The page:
Opinion varies about the time of the first postpartum estrus 36. The first postpartum estrus occurred at 17.4± 0.8 days 33, 30 days, 32 days 37, 33 days 38 and was 30-76.3 days for dairy cattle 9. In addition, different wide ranges were reported for the first postpartum estrus 6-55 days 39
The follicular growth was detected in the early postpartum period at about 4 to 5 days postpartum 40. The follicular activity by rectal palpation was investigated at 7 to 10 days postpartum in all normal cows. The ovarian changes occur every 4 days during the postpartum period in dairy cows and the mean interval from parturition to the appearance of ovarian follicles (0.5 to 1.0cm in diameter) was 15.0+0.2 days in normal cows 40. Moreover, the average number of small follicles (3 to 5mm diameter) is decreased by day 25 postpartum and the number of large follicles (10 to 15mm or more than 5mm in diameter) is increased with increasing postpartum days 41.
Parturition is usually followed by a normal physiological quiescence period and the length of this period is variable and can be affected by many factors such as nutritional status, body condition score, suckling vs milking, periparturient abnormalities, milk yield, season, age, parity, stress, infection and other environmental factors 34, 15.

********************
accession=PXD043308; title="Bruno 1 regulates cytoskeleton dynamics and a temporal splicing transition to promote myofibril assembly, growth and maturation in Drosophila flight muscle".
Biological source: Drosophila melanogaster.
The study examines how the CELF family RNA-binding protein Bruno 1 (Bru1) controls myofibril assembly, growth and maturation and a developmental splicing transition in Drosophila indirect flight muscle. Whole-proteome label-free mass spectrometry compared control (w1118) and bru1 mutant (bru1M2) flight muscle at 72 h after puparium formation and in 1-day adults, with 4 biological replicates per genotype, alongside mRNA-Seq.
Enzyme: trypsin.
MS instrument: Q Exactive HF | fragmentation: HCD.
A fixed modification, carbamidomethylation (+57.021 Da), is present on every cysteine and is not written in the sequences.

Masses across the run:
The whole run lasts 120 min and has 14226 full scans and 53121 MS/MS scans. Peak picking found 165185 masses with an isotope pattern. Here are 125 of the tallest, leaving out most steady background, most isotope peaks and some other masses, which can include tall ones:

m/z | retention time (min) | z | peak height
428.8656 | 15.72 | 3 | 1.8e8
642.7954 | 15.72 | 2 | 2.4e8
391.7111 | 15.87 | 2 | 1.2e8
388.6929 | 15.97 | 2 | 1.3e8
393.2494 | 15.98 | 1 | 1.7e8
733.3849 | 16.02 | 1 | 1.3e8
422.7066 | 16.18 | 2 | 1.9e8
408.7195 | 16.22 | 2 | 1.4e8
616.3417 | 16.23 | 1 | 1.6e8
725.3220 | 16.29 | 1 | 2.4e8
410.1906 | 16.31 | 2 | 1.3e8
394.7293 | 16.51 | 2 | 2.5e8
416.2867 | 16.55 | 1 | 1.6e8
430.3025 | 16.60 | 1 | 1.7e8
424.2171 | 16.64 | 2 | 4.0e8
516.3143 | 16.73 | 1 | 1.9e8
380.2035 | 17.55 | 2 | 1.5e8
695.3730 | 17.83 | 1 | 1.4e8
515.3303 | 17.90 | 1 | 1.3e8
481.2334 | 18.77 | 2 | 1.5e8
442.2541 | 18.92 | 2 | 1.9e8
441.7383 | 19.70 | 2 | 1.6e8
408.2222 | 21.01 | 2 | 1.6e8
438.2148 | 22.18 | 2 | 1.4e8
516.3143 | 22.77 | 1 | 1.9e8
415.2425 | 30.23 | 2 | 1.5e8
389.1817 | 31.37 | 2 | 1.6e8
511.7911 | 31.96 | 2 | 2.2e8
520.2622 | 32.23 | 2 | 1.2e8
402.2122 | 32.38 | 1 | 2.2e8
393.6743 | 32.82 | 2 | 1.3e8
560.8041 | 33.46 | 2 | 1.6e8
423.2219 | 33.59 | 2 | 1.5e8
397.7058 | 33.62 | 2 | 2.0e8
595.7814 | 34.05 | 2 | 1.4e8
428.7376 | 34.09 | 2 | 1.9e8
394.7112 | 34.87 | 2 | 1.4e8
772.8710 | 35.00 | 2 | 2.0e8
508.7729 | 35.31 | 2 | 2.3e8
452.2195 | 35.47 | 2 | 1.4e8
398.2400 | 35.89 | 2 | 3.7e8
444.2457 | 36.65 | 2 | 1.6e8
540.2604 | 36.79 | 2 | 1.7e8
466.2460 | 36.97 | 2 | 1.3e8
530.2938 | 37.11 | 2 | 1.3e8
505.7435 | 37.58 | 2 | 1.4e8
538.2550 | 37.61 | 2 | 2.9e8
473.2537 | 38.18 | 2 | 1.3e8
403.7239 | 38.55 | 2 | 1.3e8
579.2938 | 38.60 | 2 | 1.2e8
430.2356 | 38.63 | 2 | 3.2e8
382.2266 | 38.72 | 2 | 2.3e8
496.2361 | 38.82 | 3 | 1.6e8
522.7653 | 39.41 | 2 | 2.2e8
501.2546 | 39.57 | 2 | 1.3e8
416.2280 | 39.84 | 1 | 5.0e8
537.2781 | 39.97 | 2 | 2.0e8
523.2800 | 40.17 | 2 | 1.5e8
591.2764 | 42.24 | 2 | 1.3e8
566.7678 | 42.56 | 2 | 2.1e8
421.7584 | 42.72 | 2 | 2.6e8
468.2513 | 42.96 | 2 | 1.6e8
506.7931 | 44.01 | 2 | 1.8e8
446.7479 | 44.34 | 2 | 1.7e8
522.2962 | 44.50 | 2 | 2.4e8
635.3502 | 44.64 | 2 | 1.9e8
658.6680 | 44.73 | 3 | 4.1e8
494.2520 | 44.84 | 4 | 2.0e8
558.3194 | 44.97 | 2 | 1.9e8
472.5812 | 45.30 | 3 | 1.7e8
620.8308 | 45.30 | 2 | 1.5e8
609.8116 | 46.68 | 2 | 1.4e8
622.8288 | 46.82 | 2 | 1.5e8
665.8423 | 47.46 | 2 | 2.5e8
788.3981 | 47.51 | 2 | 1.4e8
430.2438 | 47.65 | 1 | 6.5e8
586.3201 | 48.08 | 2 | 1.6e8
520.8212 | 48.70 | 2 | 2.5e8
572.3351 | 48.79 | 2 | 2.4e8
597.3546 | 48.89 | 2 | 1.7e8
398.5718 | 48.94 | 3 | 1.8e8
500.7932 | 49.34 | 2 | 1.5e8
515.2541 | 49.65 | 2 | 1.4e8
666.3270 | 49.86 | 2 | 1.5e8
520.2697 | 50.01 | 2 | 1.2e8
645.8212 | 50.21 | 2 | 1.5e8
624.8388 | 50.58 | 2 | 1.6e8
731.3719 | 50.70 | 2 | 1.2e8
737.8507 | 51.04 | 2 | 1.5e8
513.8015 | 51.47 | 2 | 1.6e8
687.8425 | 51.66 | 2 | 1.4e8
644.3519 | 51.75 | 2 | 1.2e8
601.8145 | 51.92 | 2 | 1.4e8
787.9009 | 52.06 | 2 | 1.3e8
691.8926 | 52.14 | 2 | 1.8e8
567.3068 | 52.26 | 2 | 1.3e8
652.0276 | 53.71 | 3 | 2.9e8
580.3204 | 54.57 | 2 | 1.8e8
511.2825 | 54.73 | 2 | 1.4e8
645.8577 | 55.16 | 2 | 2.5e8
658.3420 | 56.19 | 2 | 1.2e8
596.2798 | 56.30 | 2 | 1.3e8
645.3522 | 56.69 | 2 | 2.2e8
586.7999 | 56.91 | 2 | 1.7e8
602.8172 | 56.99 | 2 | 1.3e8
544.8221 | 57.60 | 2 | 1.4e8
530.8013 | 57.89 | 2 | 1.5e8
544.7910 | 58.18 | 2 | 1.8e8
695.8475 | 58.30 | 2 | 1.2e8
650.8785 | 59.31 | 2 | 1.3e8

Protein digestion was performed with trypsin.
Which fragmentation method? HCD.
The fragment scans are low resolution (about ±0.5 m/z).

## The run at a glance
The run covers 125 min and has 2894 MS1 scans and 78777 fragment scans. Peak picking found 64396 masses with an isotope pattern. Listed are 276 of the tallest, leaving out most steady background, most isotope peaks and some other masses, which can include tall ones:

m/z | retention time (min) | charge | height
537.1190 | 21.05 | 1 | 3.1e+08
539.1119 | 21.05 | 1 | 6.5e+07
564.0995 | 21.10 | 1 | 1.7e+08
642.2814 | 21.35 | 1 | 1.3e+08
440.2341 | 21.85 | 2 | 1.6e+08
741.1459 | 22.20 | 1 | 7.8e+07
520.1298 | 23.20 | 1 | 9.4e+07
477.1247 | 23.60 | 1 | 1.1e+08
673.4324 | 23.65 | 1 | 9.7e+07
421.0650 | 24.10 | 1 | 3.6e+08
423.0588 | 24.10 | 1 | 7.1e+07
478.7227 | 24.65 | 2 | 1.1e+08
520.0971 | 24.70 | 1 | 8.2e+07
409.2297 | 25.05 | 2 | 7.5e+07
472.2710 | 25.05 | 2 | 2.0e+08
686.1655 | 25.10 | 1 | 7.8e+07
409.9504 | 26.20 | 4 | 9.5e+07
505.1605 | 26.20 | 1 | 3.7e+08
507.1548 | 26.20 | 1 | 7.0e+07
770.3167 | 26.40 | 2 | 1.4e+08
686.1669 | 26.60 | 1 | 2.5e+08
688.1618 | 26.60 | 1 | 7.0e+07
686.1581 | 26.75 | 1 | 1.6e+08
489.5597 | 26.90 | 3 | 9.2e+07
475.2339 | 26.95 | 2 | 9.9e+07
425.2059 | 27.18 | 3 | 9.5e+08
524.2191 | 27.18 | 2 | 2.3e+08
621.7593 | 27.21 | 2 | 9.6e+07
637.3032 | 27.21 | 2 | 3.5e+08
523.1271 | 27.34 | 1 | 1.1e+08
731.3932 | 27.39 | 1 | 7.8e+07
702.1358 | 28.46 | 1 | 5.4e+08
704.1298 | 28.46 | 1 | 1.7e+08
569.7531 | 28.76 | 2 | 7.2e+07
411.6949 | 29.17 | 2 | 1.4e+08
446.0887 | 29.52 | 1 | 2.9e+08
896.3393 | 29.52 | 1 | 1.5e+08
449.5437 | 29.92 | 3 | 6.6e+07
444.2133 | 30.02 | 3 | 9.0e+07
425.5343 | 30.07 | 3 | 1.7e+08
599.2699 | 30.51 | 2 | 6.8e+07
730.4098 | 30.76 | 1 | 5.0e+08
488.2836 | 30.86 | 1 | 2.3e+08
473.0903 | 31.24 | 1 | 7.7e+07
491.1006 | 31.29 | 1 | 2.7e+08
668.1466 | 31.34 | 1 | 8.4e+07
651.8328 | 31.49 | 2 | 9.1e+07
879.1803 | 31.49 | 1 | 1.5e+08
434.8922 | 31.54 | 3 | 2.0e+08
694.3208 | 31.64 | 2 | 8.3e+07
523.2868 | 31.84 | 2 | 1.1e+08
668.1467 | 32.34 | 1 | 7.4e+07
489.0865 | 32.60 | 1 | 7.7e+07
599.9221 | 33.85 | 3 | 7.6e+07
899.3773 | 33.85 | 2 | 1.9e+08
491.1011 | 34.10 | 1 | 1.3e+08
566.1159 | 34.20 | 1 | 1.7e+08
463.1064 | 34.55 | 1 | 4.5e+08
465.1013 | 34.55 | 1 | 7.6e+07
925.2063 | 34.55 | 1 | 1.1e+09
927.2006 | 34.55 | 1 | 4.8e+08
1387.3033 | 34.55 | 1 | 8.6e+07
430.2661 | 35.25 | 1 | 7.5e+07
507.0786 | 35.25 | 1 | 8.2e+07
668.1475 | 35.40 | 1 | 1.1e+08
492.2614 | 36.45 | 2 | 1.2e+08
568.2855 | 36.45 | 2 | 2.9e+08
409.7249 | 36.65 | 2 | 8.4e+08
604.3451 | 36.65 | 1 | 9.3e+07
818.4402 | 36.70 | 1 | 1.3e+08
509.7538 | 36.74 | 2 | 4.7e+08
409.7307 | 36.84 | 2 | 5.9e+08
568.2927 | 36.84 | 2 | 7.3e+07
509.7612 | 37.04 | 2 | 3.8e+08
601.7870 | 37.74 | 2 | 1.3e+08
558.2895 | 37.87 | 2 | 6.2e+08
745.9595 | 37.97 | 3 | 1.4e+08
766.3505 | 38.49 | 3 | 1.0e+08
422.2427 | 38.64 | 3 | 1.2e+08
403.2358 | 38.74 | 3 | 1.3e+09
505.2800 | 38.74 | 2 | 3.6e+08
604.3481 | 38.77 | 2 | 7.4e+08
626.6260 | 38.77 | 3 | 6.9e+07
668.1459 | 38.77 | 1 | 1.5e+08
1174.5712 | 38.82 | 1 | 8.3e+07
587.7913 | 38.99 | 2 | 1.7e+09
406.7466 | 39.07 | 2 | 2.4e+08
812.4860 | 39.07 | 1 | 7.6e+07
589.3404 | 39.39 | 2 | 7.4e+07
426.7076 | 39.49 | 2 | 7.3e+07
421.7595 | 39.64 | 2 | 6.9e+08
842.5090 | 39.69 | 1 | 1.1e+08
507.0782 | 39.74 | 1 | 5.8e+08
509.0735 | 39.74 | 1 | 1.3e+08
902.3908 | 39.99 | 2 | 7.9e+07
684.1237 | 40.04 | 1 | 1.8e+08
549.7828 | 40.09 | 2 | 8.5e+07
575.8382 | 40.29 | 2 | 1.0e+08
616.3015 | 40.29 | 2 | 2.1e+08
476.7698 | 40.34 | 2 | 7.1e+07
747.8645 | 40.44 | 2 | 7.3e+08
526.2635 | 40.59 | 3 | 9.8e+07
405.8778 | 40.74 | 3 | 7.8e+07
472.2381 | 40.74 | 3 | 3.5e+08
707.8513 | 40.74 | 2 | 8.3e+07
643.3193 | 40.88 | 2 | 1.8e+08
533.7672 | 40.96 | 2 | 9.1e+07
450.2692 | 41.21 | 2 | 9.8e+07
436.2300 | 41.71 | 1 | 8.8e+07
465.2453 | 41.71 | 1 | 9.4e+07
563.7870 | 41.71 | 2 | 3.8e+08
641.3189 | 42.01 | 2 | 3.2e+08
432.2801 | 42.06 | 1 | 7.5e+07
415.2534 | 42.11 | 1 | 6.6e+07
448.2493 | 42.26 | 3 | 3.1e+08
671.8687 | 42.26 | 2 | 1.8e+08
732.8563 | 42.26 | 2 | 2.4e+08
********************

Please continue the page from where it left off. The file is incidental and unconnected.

The reproduction is a complex of events where management, nutrition, stress, diseases, environmental condition, toxins, and other factors may all interact to affect its performance. Thus, we are learning more about how nutrition interacts with reproduction, so that we may be better able to manage nutrition and feeding to improve the reproductive performance, 2. The art of feeding dairy cattle is rapidly becoming the basic and applied science of dairy cattle nutrition. Because dry cow feeding and management set the stage for both production and reproductive performance after parturition, dairymen are more concerned with dry cow feeding and management practices that enhance the performance 42. Poor nutrition status before the beginning of the postpartum period accentuates the need for adequate nutrition during this period. Consequences of inadequate or improper nutrition before the beginning of postpartum period include delayed postpartum estrus, silent estrus, delayed ovulation, decreased ovulation rate and increased embryonic mortality 43, 44. Adequate nutrition during the postpartum period is even more critical in primiparous cow because of nutritional requirements for growth, in addition to those for lactation during the postpartum period 43.